The army had split during the protests against Saleh. Even after his removal, he retained the loyalty of key units.
A National Dialogue on Yemen’s future failed to produce a broadly acceptable agreement.
Washington’s concern to secure new government partners for its drone strike campaign against suspected al Qaeda militants trumped its interest in a democratic transition.
The Saudis had no interest in democracy at all. They have long regarded Yemen as their backyard, using their financial muscle to offer selective support to the government, but also to tribal and religious groups.
Conservative Arab coalition
As Hadi’s administration floundered, Houthi fighters from Yemen’s once-dominant Zaidi Shi’ite minority seized the capital Sanaa in September 2014, helped by an alliance with their former foe Saleh, who had fought six wars against them in less than a decade with Saudi backing.
When Hadi escaped house arrest and fled to Aden, the Houthis and pro-Saleh troops advanced rapidly southwards to the city, Yemen’s second biggest, in late March, setting off weeks of street fighting.
The Saudis, alarmed by the gains made by a Shi’ite militia they portrayed emotively as a tool of Iran, cobbled together a coalition of Gulf Arab states, Jordan and Egypt behind an air war designed to roll back the Houthi advance and reinstate Hadi.
Neither goal has been achieved. Hadi still enjoys U.N. recognition as Yemen’s president, but lives in exile in Saudi Arabia and has only a meager power base at home.
The United States, eager to show that the nuclear framework deal struck with Iran in March would not weaken its support for Arab allies such as Saudi Arabia and Egypt, backed the Saudi bombing.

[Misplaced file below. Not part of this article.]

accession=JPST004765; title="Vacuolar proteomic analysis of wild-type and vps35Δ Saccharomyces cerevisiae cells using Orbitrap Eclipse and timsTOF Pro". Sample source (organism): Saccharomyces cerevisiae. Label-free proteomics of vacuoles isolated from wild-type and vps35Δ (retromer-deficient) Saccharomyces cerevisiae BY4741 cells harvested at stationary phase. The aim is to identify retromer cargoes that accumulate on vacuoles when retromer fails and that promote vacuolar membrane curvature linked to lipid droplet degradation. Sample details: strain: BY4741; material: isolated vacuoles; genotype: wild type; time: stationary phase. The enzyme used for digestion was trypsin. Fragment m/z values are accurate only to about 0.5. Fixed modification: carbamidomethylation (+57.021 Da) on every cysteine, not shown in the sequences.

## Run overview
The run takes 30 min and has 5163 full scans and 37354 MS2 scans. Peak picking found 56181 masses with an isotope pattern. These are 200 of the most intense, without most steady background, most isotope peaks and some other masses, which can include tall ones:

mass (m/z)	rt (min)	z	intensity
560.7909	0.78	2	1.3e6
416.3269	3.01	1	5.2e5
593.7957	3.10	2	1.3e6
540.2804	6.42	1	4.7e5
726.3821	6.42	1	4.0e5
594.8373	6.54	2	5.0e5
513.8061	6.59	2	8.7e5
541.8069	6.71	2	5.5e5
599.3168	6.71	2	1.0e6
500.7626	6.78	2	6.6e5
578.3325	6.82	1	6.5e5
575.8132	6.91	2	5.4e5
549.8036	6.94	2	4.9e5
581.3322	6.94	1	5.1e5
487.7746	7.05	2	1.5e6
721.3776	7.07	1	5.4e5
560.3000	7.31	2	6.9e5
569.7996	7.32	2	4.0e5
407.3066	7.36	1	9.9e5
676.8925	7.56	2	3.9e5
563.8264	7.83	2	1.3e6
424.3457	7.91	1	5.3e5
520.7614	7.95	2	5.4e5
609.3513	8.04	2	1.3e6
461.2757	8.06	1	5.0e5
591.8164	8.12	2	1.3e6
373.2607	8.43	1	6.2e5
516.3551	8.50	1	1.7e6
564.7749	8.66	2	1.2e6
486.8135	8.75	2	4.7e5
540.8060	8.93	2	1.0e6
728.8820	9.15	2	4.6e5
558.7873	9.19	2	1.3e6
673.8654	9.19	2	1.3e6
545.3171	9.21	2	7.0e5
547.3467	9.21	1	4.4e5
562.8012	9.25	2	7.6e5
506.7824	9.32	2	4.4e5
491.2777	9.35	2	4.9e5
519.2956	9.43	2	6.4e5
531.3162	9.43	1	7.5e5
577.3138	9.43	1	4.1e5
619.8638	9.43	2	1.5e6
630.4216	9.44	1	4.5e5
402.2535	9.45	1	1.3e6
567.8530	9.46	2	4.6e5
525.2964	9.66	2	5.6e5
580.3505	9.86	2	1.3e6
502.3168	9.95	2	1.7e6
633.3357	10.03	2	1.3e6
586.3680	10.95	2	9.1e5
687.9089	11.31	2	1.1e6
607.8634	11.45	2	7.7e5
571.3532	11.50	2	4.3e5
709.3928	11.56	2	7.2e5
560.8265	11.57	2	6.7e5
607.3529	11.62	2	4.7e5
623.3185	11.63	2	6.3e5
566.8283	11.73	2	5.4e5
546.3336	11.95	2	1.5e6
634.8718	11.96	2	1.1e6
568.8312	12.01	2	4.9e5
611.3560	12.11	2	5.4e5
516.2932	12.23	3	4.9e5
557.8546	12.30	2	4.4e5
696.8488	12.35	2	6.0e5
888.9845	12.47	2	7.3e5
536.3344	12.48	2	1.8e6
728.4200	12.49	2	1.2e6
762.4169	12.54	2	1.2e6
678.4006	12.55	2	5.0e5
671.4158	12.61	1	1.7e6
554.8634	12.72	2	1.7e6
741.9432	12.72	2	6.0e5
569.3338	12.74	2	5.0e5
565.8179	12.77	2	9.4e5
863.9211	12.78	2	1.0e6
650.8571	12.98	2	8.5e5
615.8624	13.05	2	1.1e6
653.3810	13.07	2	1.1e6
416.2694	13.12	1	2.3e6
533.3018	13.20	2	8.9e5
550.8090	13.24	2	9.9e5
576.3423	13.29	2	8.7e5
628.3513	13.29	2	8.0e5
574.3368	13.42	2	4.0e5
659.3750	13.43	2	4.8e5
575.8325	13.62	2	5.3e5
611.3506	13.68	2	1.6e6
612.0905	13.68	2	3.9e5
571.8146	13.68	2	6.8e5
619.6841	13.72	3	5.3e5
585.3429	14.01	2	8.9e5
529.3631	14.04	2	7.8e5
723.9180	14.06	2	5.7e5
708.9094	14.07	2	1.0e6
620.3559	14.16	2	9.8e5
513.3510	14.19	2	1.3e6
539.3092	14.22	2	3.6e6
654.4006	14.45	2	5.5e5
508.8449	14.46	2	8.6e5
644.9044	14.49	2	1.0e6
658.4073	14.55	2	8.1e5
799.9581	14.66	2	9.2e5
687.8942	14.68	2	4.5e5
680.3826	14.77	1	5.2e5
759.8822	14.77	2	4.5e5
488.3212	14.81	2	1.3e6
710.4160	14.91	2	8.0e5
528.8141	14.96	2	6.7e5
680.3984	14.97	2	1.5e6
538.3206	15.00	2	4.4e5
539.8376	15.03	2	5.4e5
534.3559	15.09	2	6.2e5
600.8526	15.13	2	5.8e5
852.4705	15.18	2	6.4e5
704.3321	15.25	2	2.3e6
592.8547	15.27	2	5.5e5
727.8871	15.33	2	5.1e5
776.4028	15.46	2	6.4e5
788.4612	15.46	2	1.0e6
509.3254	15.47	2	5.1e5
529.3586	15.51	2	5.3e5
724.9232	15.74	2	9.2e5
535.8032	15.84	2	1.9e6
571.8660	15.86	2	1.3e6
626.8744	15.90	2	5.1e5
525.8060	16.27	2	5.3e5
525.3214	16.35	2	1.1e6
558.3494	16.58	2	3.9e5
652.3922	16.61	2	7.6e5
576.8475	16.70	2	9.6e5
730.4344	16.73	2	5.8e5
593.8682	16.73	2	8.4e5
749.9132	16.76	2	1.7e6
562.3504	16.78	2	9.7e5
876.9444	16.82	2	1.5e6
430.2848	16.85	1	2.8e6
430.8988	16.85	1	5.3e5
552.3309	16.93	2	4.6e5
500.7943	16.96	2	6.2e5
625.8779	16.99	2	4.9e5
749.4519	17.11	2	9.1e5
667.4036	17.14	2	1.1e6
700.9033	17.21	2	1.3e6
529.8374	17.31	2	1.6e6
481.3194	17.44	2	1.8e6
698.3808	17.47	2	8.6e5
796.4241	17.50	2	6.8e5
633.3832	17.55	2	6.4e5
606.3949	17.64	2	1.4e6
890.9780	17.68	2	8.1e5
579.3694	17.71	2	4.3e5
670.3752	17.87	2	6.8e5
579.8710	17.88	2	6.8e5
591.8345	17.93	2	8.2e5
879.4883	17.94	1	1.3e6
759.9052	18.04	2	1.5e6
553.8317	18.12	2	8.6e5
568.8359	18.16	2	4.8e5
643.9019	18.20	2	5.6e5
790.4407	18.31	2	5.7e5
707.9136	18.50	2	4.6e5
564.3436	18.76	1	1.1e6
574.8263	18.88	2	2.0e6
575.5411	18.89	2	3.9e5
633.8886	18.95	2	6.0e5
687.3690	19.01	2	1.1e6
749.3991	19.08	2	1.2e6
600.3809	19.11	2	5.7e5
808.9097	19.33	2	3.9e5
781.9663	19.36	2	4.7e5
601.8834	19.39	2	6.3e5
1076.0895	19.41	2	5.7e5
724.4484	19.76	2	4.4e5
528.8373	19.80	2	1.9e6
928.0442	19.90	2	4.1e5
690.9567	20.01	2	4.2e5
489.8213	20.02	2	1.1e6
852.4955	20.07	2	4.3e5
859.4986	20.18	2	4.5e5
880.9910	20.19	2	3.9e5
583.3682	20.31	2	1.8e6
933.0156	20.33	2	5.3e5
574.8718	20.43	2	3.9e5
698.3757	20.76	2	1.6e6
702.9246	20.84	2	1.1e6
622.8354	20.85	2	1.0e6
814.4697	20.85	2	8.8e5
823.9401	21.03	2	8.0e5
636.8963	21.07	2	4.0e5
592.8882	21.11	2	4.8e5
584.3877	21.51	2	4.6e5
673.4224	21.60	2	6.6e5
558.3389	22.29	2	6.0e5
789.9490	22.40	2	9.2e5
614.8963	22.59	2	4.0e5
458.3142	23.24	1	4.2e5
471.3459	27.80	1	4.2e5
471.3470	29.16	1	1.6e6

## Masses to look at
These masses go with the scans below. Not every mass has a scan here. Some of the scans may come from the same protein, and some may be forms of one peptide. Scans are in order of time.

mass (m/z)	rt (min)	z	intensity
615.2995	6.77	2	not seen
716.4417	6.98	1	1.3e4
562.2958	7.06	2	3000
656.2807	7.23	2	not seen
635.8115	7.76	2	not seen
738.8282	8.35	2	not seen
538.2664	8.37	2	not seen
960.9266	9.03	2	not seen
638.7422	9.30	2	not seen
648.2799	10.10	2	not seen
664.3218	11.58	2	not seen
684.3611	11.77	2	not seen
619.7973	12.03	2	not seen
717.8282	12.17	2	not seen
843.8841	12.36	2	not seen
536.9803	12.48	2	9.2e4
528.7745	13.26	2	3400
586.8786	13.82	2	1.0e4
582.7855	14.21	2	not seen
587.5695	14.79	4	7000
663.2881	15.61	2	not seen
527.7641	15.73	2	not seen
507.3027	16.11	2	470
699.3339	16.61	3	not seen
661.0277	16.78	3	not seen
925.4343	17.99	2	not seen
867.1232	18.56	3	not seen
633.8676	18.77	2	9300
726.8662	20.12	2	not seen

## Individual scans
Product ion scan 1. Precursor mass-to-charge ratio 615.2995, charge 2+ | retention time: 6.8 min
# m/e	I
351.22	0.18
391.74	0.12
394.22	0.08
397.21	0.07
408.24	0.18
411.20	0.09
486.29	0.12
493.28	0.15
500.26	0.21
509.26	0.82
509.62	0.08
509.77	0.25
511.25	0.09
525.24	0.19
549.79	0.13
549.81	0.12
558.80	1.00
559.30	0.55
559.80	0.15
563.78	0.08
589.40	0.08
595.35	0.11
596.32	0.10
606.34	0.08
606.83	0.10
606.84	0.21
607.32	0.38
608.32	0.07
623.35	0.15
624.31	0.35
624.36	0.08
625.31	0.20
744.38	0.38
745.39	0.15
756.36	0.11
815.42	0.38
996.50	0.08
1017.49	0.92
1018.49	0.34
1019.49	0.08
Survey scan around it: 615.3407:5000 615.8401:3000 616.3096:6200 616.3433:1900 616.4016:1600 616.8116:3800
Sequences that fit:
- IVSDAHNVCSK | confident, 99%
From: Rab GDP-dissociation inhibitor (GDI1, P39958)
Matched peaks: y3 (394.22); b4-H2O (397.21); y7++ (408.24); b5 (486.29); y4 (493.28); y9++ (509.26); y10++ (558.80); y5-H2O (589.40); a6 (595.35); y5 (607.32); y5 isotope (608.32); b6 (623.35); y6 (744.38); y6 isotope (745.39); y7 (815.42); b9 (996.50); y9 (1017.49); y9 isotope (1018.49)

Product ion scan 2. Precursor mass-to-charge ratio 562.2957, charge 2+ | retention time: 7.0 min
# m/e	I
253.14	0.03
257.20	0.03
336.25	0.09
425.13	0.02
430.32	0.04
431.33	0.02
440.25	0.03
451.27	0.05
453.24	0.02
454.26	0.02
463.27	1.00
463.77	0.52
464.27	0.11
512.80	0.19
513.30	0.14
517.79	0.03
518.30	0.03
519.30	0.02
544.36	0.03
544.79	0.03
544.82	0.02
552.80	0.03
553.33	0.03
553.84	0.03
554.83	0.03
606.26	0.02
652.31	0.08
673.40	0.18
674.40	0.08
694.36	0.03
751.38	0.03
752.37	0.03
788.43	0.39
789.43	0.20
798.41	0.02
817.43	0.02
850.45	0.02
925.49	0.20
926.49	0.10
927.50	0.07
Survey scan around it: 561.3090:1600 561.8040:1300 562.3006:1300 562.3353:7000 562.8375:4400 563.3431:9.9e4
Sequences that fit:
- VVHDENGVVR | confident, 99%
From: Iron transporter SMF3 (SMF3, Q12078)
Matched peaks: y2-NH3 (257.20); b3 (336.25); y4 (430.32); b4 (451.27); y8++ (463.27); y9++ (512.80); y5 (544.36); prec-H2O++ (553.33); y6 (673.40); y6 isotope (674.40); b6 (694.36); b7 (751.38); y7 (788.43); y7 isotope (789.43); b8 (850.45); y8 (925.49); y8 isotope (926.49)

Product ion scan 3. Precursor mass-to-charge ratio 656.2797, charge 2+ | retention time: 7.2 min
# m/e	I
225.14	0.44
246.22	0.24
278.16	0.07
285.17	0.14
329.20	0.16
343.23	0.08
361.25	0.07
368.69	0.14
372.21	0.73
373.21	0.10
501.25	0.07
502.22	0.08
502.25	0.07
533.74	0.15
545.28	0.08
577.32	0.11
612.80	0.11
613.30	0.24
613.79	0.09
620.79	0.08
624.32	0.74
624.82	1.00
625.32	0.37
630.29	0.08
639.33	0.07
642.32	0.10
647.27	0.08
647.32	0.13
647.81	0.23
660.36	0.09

It has not joined in, but it has sent warships to deter Iran and provided Riyadh with intelligence to help the U.S.-supplied Saudi air force destroy assets of the divided Yemeni military — units of which Washington once supported to pursue the fight against al Qaeda.
The fighting has killed more than 1,200 people, half of them civilians, and forced more than 300,000 to flee, according to the United Nations.
Al Qaeda, a sworn enemy of the Saudis and the Houthis alike, has profited from the chaos to seize territory around the eastern port of Mukalla. The Iraq-based Islamic State, another Sunni militant group which regards all Shi’ites as apostates, made its mark in Yemen with devastating suicide bombings in March.
No clear endgame
If Yemen risks being sucked into the Sunni-Shi’ite, Saudi-Iranian rivalry already envenoming conflicts in Syria, Iraq, Lebanon and Bahrain, this runs counter to its traditions of tolerance and coexistence.
The Zaidi sect espoused by the Houthis is doctrinally closer to Sunni Islam than to the Shi’ism practised in Iran. Tehran certainly sides with the Houthis, but it has proven hard to substantiate Saudi assertions that it has showered them with military and financial assistance, still less the notion that they take Iranian orders.
The Yemeni opponents of the Houthis are mostly Sunnis, but many are fighting them not as Shi’ites, but as invaders of cities far outside their northern homelands.
With no clear endgame, the Saudis may have over-reached in Yemen, unforgiving territory for foreign intervention, as Britain and Egypt both discovered in the 1960s.
However the conflict plays out, more bloodshed and destruction are the last things Yemenis need as they struggle for survival in a land that has become a baleful shadow of the one that bewitched me 40 years ago..